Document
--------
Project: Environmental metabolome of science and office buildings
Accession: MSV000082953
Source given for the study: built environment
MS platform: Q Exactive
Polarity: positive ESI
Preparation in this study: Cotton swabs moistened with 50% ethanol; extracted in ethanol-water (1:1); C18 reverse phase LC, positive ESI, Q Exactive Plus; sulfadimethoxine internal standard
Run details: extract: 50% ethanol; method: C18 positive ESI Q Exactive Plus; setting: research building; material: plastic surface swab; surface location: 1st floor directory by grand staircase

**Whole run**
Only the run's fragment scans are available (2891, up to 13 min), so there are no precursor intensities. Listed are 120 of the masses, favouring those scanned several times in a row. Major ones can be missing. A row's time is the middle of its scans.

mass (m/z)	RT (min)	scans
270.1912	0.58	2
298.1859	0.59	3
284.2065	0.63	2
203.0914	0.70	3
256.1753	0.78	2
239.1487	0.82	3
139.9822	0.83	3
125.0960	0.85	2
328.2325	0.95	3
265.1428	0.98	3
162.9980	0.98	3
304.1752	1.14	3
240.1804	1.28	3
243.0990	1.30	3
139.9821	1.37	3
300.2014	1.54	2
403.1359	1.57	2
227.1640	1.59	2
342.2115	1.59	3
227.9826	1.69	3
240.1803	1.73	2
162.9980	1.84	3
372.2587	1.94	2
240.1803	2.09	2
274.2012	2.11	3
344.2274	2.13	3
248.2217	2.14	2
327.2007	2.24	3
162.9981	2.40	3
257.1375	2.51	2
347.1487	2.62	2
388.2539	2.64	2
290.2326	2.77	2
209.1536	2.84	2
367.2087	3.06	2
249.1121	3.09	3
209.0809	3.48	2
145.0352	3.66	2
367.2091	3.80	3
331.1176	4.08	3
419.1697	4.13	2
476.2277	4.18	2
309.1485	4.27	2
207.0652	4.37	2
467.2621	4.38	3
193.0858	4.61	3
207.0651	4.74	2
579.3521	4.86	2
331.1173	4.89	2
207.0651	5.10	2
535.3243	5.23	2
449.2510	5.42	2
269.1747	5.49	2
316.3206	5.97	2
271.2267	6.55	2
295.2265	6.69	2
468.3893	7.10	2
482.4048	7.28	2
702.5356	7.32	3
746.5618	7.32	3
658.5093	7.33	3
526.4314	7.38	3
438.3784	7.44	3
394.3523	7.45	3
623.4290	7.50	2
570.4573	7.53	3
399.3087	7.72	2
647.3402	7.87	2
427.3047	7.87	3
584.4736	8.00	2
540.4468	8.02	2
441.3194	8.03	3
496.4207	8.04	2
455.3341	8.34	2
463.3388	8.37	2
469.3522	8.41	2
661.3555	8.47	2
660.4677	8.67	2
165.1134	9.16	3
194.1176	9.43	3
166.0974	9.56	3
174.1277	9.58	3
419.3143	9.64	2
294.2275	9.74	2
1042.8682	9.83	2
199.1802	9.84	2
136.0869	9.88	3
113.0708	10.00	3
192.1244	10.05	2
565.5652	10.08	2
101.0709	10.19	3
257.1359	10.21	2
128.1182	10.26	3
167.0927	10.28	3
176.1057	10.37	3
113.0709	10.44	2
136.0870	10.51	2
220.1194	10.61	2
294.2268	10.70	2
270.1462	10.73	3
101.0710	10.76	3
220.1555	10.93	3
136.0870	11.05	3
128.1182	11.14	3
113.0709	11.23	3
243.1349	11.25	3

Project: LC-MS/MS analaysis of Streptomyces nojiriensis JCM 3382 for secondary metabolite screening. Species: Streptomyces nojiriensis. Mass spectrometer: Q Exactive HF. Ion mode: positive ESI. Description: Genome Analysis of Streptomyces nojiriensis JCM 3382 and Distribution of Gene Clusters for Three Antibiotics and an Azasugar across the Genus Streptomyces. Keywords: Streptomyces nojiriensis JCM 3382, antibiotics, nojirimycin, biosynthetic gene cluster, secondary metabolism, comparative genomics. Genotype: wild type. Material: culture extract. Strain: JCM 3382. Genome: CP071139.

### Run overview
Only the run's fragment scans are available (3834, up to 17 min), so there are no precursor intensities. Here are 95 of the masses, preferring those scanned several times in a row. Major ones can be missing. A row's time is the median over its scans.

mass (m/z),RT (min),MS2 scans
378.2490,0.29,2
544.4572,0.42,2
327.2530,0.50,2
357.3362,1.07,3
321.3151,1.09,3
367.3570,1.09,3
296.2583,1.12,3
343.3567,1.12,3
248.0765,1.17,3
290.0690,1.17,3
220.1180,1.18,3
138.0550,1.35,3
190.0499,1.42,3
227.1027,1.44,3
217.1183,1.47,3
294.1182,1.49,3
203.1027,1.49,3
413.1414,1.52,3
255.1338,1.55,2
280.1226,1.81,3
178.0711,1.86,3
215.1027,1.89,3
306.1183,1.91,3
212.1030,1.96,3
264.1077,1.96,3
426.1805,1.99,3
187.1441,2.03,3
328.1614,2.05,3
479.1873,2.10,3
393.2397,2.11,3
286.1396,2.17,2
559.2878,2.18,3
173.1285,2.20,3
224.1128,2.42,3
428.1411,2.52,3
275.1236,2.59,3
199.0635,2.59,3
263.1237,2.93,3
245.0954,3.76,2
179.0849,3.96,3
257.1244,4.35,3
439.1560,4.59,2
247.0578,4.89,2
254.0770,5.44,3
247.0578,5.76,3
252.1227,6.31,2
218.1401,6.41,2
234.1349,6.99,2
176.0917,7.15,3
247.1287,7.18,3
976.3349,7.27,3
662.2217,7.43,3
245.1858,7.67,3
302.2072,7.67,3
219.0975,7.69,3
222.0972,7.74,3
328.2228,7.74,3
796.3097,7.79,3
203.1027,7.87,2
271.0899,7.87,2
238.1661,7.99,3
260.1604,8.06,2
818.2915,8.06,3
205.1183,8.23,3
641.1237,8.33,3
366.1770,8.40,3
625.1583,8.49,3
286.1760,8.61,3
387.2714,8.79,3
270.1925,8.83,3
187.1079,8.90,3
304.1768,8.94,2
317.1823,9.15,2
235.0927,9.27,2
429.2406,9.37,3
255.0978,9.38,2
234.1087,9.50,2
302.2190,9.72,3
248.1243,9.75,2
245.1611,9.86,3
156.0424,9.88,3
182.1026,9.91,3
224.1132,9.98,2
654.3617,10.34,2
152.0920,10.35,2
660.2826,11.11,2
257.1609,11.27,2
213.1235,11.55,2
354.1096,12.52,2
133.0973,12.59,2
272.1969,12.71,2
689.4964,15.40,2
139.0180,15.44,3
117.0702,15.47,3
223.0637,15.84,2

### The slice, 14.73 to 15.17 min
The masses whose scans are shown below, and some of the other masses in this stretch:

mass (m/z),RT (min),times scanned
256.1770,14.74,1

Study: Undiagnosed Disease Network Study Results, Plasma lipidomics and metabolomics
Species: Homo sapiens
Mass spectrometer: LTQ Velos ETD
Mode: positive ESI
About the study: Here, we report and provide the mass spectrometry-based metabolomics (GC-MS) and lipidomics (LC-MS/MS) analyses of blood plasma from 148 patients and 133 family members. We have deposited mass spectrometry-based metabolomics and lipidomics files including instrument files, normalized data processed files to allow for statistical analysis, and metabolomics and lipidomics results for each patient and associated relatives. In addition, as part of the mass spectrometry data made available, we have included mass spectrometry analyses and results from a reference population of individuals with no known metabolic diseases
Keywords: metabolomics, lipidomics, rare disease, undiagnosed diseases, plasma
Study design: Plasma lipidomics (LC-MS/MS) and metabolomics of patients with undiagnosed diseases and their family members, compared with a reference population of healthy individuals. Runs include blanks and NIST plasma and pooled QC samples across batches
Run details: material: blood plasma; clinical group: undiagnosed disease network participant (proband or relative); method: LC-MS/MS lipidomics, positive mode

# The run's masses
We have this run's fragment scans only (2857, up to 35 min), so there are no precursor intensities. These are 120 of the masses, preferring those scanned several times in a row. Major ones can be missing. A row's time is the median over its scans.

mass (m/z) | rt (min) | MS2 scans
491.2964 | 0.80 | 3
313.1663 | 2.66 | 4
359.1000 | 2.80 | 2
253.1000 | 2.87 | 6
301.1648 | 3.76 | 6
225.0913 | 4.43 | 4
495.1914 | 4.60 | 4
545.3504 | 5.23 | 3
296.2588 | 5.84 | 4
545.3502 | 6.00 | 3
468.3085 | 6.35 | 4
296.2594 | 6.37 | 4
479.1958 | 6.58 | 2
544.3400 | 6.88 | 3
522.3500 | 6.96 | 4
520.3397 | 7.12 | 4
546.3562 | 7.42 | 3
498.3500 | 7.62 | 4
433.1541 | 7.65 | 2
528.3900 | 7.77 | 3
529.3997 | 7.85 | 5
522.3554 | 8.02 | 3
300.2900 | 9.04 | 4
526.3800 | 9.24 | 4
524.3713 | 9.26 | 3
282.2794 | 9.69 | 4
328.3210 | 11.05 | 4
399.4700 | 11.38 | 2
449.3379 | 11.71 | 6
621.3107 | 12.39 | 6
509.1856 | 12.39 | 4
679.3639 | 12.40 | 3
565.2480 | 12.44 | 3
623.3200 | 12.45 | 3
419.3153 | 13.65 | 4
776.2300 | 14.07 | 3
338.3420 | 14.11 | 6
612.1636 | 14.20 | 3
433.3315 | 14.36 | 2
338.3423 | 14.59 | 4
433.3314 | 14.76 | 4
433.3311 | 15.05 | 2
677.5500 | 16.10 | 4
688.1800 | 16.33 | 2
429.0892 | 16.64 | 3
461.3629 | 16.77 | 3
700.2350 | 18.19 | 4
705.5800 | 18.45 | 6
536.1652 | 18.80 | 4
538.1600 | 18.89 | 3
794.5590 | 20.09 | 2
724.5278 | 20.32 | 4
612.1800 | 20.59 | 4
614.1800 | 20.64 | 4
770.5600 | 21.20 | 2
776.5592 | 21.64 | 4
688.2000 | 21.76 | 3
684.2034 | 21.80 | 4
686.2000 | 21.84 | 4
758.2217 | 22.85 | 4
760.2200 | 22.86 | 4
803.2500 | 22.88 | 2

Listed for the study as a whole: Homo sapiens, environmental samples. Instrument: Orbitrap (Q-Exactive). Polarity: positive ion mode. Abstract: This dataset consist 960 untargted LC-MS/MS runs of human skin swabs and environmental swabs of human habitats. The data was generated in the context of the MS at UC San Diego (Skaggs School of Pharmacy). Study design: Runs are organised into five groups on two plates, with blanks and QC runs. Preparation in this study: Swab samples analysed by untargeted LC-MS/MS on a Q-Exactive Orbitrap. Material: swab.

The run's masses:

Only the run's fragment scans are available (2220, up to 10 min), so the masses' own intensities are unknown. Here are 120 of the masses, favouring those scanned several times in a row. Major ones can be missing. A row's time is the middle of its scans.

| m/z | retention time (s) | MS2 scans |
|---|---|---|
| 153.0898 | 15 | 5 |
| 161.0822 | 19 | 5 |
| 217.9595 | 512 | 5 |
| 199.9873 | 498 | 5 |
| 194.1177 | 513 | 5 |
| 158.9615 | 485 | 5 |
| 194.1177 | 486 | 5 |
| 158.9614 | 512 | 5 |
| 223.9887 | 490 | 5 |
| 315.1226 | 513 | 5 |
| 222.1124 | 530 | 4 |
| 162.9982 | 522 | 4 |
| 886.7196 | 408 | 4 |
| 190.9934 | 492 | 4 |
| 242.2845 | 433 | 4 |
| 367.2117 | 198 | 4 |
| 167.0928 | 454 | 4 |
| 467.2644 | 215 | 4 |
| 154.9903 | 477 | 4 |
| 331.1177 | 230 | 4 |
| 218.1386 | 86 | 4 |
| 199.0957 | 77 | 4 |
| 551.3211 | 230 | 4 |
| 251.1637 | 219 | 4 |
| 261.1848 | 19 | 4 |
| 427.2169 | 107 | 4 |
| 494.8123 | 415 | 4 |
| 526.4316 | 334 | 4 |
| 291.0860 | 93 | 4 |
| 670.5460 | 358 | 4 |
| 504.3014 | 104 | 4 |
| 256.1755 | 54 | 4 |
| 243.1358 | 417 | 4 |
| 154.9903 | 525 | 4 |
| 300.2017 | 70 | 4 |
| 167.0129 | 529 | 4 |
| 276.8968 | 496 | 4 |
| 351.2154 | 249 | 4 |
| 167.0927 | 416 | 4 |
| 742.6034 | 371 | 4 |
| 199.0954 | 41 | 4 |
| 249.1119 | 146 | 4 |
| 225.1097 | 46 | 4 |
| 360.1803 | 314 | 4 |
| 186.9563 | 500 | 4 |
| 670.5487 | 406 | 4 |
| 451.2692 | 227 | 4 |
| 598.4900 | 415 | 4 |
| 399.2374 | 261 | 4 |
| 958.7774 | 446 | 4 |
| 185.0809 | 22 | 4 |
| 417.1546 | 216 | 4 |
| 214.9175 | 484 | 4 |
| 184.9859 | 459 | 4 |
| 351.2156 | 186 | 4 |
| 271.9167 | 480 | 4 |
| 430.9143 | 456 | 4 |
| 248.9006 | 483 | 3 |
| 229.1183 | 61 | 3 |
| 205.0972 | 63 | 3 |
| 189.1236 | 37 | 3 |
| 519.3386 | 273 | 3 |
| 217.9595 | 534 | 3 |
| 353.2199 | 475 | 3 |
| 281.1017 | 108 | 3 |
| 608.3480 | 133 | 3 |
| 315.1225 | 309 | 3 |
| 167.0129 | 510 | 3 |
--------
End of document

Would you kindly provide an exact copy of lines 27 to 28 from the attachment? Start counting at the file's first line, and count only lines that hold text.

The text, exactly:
403.1359	1.57	2
227.1640	1.59	2